Any activity better than none in older people

Even modest amount reduces heart risk
  • Deborah Condon

Even a modest amount of physical activity can reduce the risk of cardiovascular (heart) disease in older people, a new study has found.

Around 10,000 people die from cardiovascular disease every year in Ireland, making it the country's most common cause of death. It is already well established that regular physical activity can reduce a person's risk of developing the disease.

Adults are recommended to undertake at least 150 minutes per week of moderate activity, which is equivalent to 30 minutes per day, five days a week, or 75 minutes of vigorous activity per week.

"These recommendations are based primarily on research in middle-aged adults and we wanted to know whether regular physical activity yields comparable cardiovascular health benefits in elderly people," the researchers from the Netherlands explained.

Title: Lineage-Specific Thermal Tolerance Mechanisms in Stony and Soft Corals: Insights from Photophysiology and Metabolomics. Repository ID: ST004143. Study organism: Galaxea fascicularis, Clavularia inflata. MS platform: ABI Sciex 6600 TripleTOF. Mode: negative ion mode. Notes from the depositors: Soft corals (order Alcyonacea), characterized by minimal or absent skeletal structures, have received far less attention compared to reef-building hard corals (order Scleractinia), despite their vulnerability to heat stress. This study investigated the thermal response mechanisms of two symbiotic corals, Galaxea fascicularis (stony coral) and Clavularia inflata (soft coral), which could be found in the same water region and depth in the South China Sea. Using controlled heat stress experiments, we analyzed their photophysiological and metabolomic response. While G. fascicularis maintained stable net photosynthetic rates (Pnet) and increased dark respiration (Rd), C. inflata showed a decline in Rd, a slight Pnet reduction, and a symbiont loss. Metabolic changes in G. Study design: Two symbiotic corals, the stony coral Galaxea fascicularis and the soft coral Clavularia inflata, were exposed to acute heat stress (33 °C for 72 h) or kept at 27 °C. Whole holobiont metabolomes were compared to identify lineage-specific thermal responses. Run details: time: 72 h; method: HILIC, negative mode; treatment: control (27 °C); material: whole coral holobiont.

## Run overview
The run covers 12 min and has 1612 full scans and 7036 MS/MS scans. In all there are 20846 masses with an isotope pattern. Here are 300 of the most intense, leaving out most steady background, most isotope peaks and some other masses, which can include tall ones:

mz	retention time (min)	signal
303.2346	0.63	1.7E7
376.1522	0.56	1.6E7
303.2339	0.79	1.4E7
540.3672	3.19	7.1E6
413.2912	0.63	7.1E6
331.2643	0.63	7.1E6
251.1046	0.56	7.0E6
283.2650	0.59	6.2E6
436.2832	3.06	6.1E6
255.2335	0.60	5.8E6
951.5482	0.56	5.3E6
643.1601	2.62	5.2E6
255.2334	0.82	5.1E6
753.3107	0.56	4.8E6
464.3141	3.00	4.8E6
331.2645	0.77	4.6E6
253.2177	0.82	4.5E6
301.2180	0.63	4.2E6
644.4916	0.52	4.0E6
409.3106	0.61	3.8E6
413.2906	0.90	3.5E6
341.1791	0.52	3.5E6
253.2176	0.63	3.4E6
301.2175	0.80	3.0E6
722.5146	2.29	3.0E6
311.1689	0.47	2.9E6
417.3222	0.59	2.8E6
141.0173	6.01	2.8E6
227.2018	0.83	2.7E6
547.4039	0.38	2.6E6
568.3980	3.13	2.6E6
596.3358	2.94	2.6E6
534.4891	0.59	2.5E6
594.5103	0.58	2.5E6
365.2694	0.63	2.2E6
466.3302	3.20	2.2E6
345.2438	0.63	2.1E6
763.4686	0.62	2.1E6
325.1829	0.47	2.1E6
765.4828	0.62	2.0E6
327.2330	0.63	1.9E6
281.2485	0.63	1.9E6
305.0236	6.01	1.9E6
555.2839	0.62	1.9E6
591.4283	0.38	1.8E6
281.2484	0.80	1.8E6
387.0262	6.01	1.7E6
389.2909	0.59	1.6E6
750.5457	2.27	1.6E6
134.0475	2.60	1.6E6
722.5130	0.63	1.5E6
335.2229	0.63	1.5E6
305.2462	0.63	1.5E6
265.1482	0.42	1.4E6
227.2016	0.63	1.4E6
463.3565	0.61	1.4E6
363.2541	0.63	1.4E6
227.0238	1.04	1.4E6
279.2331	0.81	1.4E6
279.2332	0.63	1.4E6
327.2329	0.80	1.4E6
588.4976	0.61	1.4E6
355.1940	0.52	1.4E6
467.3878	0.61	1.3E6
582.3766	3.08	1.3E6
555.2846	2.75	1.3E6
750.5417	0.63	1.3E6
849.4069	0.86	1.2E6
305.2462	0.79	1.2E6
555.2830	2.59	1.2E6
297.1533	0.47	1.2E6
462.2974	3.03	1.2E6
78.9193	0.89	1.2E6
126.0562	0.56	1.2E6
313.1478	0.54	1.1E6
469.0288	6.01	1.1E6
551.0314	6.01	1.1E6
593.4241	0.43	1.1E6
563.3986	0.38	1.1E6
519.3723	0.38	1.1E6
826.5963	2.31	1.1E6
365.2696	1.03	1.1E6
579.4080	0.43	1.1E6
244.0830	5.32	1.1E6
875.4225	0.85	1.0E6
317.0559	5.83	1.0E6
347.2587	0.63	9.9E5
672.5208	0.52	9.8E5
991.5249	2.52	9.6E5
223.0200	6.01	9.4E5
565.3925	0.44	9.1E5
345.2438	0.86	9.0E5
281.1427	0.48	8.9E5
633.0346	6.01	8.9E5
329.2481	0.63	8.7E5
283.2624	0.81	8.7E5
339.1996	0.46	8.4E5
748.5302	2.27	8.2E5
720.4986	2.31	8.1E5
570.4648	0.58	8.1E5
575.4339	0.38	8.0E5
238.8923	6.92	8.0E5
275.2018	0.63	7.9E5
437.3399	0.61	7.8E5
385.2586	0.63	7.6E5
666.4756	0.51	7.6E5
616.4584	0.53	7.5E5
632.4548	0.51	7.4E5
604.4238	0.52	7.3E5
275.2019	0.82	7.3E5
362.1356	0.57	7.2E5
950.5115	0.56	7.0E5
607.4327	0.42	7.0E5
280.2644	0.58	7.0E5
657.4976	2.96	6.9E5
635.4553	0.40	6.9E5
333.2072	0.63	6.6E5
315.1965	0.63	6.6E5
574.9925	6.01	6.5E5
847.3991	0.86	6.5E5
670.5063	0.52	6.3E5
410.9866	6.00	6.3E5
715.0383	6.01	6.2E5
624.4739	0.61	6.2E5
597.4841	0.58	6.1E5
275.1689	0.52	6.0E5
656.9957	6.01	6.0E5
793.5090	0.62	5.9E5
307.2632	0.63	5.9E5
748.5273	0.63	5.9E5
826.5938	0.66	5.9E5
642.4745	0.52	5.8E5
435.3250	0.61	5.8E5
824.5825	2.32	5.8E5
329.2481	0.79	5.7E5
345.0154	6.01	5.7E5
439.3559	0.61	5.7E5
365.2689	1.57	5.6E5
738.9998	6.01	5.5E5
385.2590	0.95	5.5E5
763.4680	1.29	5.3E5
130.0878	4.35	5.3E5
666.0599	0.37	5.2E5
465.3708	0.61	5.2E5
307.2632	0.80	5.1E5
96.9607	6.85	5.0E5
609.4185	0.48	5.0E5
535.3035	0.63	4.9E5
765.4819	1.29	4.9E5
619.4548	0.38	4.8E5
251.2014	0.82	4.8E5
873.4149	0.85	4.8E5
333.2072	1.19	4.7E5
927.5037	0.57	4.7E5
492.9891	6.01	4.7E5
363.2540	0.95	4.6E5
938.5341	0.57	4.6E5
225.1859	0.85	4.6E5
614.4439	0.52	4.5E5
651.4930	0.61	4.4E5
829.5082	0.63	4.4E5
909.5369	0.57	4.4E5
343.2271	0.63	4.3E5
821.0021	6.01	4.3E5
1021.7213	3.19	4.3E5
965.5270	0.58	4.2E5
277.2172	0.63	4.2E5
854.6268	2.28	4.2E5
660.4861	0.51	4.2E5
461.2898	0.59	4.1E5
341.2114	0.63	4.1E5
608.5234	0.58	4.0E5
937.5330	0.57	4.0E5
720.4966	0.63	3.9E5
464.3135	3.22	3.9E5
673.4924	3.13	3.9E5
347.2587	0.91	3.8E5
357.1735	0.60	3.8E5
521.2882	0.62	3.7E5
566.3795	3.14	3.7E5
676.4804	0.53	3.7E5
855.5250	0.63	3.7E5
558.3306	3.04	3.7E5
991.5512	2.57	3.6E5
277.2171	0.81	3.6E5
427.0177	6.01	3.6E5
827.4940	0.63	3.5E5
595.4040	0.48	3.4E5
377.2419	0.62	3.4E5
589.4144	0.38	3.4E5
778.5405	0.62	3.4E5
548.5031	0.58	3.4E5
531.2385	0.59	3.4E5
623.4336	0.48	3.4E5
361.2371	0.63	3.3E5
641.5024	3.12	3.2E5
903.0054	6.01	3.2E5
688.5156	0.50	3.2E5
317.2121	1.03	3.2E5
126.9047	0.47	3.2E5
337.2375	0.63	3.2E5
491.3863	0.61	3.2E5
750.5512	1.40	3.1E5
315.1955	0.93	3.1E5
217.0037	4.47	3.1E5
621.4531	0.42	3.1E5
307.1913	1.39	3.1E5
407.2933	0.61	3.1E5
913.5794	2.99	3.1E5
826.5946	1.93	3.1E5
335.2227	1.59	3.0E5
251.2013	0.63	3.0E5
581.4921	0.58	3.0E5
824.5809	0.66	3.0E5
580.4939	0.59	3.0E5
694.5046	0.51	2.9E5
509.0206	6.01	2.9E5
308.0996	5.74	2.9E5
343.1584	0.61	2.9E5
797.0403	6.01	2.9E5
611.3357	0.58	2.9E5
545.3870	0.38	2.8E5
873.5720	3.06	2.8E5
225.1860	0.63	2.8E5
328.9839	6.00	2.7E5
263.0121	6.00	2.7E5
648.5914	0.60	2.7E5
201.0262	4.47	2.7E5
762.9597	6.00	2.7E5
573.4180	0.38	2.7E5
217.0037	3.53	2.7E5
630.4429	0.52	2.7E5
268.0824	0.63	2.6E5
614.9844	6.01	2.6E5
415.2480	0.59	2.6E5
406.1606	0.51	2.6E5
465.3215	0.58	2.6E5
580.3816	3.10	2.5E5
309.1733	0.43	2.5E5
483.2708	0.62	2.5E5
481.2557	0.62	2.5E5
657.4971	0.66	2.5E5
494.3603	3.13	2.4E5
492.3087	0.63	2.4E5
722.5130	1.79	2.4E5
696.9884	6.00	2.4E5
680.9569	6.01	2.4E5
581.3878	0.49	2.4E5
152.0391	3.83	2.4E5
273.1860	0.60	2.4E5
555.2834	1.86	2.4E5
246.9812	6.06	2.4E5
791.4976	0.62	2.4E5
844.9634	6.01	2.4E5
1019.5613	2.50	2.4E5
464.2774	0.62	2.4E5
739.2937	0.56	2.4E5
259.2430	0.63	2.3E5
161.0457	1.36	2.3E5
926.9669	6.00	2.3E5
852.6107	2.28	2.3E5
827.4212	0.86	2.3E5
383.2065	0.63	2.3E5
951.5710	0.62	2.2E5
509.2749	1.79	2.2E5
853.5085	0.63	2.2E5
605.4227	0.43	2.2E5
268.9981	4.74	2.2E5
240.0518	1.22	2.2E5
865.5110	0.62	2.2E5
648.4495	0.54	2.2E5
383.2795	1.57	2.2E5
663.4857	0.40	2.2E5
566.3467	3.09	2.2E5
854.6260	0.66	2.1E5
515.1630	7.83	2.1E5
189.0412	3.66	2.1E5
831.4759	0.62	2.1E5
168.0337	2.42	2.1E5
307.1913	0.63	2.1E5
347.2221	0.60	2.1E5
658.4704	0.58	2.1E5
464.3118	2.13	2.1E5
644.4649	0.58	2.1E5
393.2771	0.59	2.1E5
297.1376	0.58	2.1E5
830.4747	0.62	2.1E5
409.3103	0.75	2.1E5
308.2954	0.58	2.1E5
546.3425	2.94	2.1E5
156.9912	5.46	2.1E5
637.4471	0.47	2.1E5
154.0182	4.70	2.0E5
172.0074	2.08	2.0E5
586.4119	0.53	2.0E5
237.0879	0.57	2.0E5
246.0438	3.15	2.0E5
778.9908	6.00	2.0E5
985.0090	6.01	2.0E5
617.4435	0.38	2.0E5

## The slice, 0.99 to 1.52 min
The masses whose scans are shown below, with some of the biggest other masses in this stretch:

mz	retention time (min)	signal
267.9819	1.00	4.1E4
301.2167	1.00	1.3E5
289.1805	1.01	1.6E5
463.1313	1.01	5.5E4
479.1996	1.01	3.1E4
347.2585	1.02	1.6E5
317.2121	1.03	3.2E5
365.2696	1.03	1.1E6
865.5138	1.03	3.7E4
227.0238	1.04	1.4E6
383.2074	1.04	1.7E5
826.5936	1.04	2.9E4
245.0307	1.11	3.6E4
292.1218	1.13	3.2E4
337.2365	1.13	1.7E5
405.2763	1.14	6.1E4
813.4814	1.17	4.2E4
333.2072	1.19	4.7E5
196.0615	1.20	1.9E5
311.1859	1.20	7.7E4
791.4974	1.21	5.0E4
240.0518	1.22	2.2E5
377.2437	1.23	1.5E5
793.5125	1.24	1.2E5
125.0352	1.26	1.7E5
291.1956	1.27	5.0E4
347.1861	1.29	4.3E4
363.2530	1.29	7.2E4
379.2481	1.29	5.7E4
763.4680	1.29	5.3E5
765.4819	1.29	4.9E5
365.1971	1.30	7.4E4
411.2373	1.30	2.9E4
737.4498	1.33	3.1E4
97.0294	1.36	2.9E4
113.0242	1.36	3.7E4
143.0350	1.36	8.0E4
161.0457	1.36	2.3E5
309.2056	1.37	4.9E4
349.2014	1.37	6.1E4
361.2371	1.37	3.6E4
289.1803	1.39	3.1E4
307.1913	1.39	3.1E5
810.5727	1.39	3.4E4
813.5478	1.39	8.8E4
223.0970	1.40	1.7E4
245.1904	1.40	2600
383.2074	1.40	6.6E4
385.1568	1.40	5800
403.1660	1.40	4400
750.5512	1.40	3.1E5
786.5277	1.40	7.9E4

The study looked at over 24,500 people aged between 39 and 79 who were living in the UK. They were monitored from the 1990s until March 2015.

The participants were divided into three age groups - less than 55 years, 55-65 (middle-aged) and over 65 years (elderly).

The researchers found that those aged over 65 who were even considered ‘moderately inactive' had a 14% reduced risk of developing cardiovascular disease compared to those who were completely inactive. This indicates that any physical activity is better than none at all within this age group.

"This suggests that even modest levels of physical activity are beneficial to heart health. Elderly people should be encouraged to at least do low intensity physical activities such as walking, gardening and housework.

"Given our ageing population and the impact of cardiovascular disease on society, a broader array of public health programmes are needed to help elderly people engage in any physical activity of any level and avoid being completely sedentary," commented Dr Sangeeta Lachman, a cardiologist at the Academic Medical Centre in Amsterdam.

Details of these findings are published in the European Journal of Preventive Cardiology.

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